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The U.S. Food and Drug Administration has given the green light to a second round of booster shots for all Americans over the age of 50, according to various reports.
The decision now lies in the hands of the U.S. Centers for Disease Control and Prevention as to how to implement the new authorization.
What are the details?
According to CNN, the FDA expanded the emergency use authorization of the Pfizer and Moderna COVID-19 vaccines to permit adults aged 50 and older to get a second booster shot.
The shot, according to the report, can be administered as early as four months after their first booster dose.
In a release, Dr. Peter Marks — director of the FDA’s Center for Biologics Evaluation and Research — said, “Current evidence suggests some waning of protection over time against serious outcomes from COVID-19 in older and immunocompromised individuals. Based on an analysis of emerging data, a second booster dose of either the Pfizer-BioNTech or Moderna COVID-19 vaccine could help increase protection levels for these higher-risk individuals. Additionally, the data show that an initial booster dose is critical in helping to protect all adults from the potentially severe outcomes of COVID-19. So, those who have not received their initial booster dose are strongly encouraged to do so.”
In a statement on the news, a Moderna spokesperson said, "The FDA's endorsement of a second booster dose will allow millions of Americans to build and maintain protection against SARS-CoV-2. The virus continues to evolve, and we are currently on the verge of another potential wave driven by the BA.2 variant. Data continue to show that mRNA boosters remain the best defense against severe infection and death, and vaccines are a foundational part of our public health protection. Now, healthcare providers have the opportunity to advise higher-risk people about when and how to get boosted and build immunity in advance of future outbreaks."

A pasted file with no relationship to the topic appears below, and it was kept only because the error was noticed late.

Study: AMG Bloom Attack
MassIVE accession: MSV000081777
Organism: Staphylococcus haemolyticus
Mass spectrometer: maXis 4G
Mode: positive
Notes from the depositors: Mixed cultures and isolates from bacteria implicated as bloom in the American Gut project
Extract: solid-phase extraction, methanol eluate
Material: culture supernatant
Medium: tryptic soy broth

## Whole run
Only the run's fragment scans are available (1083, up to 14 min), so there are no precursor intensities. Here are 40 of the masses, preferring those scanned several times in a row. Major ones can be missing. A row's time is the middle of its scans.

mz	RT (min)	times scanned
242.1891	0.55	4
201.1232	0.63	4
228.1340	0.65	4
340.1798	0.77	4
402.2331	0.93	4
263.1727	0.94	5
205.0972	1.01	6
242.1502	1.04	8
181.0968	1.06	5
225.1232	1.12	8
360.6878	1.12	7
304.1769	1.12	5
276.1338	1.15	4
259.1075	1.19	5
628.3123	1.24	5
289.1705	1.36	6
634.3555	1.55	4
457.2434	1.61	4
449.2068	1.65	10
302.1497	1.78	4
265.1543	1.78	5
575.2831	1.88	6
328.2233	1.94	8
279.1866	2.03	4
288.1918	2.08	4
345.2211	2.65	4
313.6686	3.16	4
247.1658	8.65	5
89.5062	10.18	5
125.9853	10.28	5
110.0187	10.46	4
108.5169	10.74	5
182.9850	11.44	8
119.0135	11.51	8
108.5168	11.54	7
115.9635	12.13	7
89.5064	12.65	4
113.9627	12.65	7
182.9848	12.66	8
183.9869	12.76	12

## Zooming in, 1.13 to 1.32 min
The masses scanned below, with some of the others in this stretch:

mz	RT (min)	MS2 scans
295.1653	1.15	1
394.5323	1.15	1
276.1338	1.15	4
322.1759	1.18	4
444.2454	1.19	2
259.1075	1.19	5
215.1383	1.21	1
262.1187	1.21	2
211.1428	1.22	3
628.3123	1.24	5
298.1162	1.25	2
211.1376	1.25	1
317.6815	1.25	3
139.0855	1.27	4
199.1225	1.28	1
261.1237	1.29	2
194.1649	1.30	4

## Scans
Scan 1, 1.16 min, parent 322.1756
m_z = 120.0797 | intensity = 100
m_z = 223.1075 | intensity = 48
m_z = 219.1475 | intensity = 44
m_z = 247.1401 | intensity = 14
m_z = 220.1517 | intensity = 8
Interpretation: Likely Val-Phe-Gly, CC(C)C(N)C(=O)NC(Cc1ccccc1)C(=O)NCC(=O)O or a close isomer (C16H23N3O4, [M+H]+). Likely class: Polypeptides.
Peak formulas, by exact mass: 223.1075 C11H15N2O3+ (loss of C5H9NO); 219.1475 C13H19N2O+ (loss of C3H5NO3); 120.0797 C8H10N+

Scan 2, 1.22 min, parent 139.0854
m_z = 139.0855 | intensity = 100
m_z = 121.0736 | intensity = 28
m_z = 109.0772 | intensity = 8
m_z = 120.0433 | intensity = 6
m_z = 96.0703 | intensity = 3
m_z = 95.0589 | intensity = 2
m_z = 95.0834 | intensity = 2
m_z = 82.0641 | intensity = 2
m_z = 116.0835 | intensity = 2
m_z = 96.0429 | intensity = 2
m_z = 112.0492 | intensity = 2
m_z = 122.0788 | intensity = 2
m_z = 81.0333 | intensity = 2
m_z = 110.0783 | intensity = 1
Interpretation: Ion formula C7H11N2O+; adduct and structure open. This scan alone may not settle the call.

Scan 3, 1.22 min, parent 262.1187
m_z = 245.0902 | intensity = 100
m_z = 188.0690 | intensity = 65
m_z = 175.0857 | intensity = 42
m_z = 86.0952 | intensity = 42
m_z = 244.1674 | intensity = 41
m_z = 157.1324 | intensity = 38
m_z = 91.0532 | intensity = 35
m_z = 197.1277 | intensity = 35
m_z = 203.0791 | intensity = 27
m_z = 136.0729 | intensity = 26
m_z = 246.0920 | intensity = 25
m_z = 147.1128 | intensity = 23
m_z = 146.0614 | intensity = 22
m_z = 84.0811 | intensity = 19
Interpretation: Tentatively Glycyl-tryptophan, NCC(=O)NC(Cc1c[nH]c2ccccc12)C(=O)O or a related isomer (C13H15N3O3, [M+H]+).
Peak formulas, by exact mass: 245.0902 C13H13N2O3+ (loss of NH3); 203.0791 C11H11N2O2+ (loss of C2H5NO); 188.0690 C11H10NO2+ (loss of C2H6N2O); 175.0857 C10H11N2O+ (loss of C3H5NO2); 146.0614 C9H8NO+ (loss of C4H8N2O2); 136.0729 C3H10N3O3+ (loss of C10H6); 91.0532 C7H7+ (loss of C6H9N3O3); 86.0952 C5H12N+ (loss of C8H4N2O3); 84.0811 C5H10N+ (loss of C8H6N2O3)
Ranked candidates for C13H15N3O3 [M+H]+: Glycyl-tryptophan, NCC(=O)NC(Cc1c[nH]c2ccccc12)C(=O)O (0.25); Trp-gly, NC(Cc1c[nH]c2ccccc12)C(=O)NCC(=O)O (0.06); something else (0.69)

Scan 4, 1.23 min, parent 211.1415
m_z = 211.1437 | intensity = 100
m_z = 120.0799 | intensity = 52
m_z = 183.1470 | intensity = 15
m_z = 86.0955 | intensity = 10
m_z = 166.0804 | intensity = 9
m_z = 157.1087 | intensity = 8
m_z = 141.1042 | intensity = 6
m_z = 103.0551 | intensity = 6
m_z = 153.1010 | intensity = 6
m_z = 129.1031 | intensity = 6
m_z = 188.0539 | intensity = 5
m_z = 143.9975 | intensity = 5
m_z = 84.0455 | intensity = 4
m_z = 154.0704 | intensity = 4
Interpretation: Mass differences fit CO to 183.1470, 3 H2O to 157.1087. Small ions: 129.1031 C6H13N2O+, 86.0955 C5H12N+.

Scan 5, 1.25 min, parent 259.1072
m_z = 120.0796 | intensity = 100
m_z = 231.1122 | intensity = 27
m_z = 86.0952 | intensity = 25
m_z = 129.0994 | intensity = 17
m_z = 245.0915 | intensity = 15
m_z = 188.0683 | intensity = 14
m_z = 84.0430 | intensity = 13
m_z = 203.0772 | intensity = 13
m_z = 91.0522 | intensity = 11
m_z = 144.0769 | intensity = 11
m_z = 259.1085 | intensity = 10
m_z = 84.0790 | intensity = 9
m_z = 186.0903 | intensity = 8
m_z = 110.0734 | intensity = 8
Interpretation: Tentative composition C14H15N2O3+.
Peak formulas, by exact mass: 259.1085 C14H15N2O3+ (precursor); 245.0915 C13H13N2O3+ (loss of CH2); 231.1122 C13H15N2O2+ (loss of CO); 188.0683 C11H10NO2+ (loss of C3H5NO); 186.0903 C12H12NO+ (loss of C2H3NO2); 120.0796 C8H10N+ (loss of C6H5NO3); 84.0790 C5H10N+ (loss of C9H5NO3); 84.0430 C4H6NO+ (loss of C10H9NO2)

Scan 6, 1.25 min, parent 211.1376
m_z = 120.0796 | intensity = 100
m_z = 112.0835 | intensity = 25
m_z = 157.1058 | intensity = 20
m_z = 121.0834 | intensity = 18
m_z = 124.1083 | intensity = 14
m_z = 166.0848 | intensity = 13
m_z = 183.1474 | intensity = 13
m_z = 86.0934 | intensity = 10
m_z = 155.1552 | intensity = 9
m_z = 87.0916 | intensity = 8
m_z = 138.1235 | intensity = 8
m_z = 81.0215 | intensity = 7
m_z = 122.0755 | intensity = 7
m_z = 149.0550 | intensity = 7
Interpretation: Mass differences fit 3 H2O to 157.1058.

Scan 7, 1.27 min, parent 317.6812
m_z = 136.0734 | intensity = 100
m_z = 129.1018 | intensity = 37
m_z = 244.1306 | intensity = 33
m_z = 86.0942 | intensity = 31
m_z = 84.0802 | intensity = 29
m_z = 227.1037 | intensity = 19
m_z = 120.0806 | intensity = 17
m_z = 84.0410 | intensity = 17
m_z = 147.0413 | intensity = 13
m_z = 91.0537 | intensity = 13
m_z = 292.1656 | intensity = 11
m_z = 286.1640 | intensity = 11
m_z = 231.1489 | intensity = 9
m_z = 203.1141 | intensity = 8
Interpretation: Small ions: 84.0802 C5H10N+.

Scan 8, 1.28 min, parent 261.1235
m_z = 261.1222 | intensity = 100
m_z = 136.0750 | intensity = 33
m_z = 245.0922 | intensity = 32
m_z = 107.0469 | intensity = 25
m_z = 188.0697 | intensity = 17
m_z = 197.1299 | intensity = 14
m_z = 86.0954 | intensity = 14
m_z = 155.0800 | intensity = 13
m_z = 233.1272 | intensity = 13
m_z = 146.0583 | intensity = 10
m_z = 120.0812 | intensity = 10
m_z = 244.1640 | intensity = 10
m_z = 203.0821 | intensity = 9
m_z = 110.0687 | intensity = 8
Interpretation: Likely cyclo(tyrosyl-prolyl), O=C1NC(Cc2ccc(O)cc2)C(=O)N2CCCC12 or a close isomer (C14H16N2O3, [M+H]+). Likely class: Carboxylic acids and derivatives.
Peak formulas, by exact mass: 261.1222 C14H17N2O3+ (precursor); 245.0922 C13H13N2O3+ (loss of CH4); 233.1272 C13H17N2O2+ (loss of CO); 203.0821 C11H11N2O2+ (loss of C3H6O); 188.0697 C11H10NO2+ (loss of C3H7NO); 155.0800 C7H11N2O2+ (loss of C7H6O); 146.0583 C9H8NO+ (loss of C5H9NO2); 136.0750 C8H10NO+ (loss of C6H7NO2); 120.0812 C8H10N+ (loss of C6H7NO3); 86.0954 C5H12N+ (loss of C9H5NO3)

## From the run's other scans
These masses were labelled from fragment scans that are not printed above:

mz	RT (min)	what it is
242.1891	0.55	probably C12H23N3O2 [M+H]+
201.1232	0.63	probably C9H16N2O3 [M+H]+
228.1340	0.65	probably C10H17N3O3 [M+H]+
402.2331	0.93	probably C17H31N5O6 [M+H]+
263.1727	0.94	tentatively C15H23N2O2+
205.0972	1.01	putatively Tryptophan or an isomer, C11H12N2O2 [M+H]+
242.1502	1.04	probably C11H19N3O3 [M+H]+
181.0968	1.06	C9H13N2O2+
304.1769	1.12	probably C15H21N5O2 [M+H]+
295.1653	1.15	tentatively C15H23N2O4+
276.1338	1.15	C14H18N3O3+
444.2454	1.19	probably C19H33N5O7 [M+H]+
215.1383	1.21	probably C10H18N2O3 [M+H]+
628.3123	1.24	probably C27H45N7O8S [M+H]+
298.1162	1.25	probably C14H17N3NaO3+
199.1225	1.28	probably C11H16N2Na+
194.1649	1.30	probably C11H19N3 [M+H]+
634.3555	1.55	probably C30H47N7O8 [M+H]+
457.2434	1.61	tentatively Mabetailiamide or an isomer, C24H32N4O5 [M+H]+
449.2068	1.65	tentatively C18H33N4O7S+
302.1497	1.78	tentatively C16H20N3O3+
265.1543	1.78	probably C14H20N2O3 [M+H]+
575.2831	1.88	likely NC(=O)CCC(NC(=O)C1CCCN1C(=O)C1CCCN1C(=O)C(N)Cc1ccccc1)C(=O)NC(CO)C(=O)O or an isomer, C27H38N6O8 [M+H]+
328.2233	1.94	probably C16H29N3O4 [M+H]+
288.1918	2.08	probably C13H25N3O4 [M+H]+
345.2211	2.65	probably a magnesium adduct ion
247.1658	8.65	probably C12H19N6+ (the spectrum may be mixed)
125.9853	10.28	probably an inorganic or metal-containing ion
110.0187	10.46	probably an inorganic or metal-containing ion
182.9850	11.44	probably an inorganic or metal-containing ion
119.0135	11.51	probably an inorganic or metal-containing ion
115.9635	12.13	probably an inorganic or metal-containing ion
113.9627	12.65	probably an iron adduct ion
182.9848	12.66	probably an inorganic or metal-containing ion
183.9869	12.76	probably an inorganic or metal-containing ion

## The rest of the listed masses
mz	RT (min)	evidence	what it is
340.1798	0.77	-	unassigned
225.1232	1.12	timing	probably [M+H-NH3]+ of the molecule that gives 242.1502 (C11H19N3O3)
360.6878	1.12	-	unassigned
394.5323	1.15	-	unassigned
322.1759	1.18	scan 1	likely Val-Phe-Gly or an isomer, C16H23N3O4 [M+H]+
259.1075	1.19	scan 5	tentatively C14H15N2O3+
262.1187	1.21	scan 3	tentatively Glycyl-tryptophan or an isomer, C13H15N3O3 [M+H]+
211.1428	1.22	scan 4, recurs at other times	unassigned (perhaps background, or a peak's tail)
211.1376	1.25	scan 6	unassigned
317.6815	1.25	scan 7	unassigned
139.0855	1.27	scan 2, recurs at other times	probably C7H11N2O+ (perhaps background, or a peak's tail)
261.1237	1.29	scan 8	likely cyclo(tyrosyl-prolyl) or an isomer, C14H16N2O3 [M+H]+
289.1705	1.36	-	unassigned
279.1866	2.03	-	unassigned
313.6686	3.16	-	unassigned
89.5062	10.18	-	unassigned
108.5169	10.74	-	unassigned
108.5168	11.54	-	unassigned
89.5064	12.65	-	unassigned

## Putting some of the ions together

Pfizer, for its part, added, "Together, these data demonstrate the public health need in the most vulnerable individuals and suggest that an additional booster dose of the Pfizer-BioNTech COVID-19 Vaccine administered at least four months after the initial booster will restore antibodies to peak levels, improve protection in older people, and provide a similar safety profile to that of previous doses."
Dr. William Schaffner, infectious diseases expert at Vanderbilt University, said that he believes the U.S. ought to wait until there is a clear and present danger from a new variant or new surge to roll out any fourth doses.
“If you have only one bullet in your gun to shoot, I would prefer to hold fire until the fall, because that’s when cases may really start to increase,” Schaffner said, pointing out that he's very "concerned" that the fourth dose could confuse people who haven't gotten a third dose.
“I’m very concerned about dividing and not being able to conquer because the messaging will get very, very confusing,” he explained. “And so I think public health officials and clinicians ought to be continuing to focus on getting the third dose into people who are eligible.”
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